The obvious problem is that the sales team is not exclusively yours, but LGBR Capital has mechanisms to deal with this. For example, it never speaks to the same client about more than one product. For Reeves, the company’s relationships with the fund managers whose products it sells are partnerships. LGBR Capital’s fortunes depend on being able to raise substantial assets for clients, and so it spends as much time selecting the funds and managers it works with as investment management companies do selecting a distributor.
“We take a lot of time onboarding products,” says Reeves. “We look at products and identify their unique selling points (USP). We probably only take on about 15% of managers that come to us.”
In some ways, this is back to the future, as many asset managers already see their relationships with their distributors as partnerships – with those asset managers that make the best partners being the most likely to succeed.
“We need to think here not only about extended service on marketing or client service but also of digital, training on product and markets or, for example, regulatory changes, joint product development and so on,” says Amundi’s Pellis. “So product, price and performance is a given. The difference will be made in service and tools.”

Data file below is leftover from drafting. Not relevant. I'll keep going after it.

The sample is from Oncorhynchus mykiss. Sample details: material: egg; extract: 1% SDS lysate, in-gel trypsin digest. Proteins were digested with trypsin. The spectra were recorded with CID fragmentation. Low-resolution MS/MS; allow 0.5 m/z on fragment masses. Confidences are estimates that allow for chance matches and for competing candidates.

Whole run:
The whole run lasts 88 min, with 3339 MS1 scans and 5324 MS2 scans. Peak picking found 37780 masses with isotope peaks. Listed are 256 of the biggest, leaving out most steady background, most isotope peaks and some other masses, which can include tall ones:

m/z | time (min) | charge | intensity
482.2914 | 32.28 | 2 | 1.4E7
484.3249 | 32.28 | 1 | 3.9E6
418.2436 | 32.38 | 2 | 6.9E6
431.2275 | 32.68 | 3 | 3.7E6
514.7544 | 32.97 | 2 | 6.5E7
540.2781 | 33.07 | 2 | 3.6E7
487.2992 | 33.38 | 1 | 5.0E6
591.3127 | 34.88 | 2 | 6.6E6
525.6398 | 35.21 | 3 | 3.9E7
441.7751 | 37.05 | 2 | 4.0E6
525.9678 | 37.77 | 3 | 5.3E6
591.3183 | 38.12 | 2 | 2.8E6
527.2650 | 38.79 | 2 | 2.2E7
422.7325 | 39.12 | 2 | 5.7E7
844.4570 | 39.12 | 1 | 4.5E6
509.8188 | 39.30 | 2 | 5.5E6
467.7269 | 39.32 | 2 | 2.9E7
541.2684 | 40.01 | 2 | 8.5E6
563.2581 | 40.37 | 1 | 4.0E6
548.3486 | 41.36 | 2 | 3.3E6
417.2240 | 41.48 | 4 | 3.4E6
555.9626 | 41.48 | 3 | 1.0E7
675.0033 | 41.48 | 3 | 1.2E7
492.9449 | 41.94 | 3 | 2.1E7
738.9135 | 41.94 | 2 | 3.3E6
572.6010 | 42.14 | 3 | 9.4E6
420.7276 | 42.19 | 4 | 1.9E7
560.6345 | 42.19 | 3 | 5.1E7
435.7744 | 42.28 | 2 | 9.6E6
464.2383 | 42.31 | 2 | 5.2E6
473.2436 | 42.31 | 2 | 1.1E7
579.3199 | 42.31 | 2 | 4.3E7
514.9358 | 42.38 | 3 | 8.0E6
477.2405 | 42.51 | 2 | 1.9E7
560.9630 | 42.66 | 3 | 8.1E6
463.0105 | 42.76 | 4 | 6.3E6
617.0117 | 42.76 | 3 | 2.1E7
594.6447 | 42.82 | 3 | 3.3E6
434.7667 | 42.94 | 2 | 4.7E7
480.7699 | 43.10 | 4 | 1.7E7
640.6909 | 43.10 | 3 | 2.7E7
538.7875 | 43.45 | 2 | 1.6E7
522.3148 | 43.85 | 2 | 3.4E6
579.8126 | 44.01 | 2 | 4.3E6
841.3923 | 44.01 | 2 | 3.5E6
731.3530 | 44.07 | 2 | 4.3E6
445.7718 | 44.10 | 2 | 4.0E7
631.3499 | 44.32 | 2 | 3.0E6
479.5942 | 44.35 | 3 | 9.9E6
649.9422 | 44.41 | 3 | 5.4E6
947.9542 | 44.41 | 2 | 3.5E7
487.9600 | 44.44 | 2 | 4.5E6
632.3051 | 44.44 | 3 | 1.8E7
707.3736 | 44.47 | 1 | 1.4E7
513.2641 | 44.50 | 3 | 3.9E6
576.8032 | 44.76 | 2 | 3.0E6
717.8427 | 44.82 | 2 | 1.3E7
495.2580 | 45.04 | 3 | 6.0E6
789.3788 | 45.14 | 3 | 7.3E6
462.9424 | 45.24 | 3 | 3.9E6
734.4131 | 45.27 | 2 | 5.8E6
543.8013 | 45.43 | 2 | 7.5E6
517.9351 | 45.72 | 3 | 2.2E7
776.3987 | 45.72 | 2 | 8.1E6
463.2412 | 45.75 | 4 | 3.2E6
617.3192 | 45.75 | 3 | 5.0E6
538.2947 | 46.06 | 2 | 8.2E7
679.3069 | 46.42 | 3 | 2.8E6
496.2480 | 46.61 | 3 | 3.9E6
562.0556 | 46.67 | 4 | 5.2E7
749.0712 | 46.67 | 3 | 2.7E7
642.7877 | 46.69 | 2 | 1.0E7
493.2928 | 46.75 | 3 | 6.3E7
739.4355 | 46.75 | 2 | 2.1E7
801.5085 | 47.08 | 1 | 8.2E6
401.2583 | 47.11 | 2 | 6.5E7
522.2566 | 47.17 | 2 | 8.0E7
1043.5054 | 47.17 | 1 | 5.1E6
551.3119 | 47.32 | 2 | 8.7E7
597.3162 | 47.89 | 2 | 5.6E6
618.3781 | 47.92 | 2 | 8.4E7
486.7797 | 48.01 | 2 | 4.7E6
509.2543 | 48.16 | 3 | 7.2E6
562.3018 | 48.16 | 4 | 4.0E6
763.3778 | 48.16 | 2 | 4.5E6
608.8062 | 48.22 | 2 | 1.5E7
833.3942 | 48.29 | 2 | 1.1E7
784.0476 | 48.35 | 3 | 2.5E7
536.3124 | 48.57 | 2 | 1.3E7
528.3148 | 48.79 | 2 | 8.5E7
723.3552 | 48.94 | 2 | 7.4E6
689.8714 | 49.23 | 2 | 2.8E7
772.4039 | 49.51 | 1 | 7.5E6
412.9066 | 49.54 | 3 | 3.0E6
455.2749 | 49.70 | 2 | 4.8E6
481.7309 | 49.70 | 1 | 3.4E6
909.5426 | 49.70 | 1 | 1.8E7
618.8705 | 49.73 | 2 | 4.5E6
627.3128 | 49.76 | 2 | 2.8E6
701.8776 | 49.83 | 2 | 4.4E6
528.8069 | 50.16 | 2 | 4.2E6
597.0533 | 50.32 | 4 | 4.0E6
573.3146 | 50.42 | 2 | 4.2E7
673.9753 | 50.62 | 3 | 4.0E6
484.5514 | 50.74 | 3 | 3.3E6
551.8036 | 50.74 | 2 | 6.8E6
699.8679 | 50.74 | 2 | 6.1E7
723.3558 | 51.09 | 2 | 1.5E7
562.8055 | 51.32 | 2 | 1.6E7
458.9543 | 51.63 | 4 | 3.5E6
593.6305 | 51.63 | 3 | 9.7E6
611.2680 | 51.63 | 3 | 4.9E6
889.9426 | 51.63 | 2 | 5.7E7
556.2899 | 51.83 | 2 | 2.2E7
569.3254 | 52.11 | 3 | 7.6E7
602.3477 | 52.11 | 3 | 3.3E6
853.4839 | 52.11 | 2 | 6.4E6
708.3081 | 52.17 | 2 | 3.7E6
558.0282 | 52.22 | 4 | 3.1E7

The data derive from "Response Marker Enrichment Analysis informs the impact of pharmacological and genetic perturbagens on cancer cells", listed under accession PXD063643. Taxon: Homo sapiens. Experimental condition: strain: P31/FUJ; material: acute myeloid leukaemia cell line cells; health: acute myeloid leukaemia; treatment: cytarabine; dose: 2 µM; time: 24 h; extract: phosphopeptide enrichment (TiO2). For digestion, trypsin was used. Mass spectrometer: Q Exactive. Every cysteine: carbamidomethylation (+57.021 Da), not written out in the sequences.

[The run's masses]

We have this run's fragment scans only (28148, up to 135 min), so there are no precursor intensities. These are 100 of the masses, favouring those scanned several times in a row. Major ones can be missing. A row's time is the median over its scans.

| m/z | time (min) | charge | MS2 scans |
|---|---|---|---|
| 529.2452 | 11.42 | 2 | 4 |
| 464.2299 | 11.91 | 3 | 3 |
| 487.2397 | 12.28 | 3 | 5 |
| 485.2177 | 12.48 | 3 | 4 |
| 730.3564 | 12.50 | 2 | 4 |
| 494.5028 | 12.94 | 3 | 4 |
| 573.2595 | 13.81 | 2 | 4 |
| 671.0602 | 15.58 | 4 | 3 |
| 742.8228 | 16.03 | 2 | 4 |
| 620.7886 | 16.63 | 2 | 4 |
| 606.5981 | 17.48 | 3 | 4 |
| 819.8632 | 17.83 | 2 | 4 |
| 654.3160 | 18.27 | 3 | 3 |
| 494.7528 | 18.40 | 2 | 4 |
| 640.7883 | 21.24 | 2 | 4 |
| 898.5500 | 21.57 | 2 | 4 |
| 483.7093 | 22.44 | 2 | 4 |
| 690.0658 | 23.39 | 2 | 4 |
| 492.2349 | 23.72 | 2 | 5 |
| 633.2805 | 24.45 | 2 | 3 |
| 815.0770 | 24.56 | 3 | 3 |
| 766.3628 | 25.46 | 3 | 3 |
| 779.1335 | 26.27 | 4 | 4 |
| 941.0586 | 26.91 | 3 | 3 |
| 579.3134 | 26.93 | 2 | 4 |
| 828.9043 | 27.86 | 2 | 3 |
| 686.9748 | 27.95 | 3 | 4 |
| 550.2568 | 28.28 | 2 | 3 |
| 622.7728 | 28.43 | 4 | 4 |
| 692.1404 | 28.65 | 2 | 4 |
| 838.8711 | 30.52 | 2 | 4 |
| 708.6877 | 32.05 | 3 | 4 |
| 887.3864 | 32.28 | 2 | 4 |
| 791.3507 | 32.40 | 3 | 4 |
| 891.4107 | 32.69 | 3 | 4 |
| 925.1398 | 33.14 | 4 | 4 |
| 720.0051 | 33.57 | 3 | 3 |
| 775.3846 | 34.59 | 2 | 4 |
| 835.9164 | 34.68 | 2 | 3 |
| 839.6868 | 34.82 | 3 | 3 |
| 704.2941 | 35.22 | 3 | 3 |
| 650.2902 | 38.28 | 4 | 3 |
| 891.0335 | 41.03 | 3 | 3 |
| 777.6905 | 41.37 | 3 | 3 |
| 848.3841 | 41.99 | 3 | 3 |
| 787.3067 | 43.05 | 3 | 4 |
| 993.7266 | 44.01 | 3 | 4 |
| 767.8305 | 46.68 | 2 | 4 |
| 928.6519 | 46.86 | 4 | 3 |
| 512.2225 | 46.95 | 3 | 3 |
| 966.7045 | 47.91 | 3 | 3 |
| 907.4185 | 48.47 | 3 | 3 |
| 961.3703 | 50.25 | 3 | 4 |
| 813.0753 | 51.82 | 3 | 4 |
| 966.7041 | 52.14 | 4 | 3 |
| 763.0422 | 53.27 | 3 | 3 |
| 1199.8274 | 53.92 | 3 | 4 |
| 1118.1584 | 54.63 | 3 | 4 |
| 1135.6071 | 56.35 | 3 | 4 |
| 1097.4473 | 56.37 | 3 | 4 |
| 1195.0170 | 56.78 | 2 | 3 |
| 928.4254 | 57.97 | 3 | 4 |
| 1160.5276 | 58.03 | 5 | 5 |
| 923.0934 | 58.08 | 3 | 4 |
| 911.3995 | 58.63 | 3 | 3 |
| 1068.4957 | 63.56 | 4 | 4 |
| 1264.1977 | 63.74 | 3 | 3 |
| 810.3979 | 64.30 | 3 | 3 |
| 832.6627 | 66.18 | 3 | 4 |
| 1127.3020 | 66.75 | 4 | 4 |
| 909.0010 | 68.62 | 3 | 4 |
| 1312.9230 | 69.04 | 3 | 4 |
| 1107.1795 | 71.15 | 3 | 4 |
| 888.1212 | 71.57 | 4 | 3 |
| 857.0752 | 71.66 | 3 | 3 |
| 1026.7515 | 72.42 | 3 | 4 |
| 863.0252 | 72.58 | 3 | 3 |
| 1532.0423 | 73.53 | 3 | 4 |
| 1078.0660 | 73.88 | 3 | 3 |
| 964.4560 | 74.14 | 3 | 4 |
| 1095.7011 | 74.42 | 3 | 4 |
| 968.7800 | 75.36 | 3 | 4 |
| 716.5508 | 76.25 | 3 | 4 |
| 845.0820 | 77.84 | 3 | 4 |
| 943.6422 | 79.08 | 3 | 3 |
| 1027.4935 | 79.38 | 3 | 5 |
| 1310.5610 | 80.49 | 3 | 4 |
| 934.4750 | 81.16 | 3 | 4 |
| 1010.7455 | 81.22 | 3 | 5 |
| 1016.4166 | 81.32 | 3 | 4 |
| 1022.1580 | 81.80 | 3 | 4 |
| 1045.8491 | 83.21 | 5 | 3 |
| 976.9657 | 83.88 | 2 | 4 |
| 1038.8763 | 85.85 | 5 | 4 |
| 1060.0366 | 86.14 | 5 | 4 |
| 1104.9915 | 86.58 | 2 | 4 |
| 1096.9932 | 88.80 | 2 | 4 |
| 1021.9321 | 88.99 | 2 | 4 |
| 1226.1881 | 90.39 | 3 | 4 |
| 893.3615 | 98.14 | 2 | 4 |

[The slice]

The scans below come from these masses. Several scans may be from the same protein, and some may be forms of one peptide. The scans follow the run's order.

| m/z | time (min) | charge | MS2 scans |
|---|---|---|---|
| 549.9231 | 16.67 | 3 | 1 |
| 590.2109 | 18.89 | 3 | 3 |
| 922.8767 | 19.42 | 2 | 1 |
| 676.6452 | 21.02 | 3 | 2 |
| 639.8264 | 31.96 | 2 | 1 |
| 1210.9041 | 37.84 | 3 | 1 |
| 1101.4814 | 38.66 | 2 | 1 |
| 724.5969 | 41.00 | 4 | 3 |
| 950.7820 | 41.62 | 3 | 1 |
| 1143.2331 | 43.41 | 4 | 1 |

‘A compelling story’
Reeves’ drive to identify a USP when selecting funds to work with chimes with a finding in Mackay Williams’ ‘Fund Brand 50’ this year. The study showed that a distinctive offer is much more important for brand awareness – and the distribution results that come from that – than other factors such as size.
“The ability to tell a compelling story has become a key differentiator, but it’s not just a matter of dispensing a good investment story,” says Diana Mackay, joint CEO of Mackay Williams. “Those groups that made the most brand progress used their stories to reveal a purpose or conviction beyond the simple delivery of performance.”
This trend is only likely to intensify as the milliennial generation of investors comes through. All the research shows that these new investors demand a purpose beyond profit, both from investments and from the companies whose funds they choose.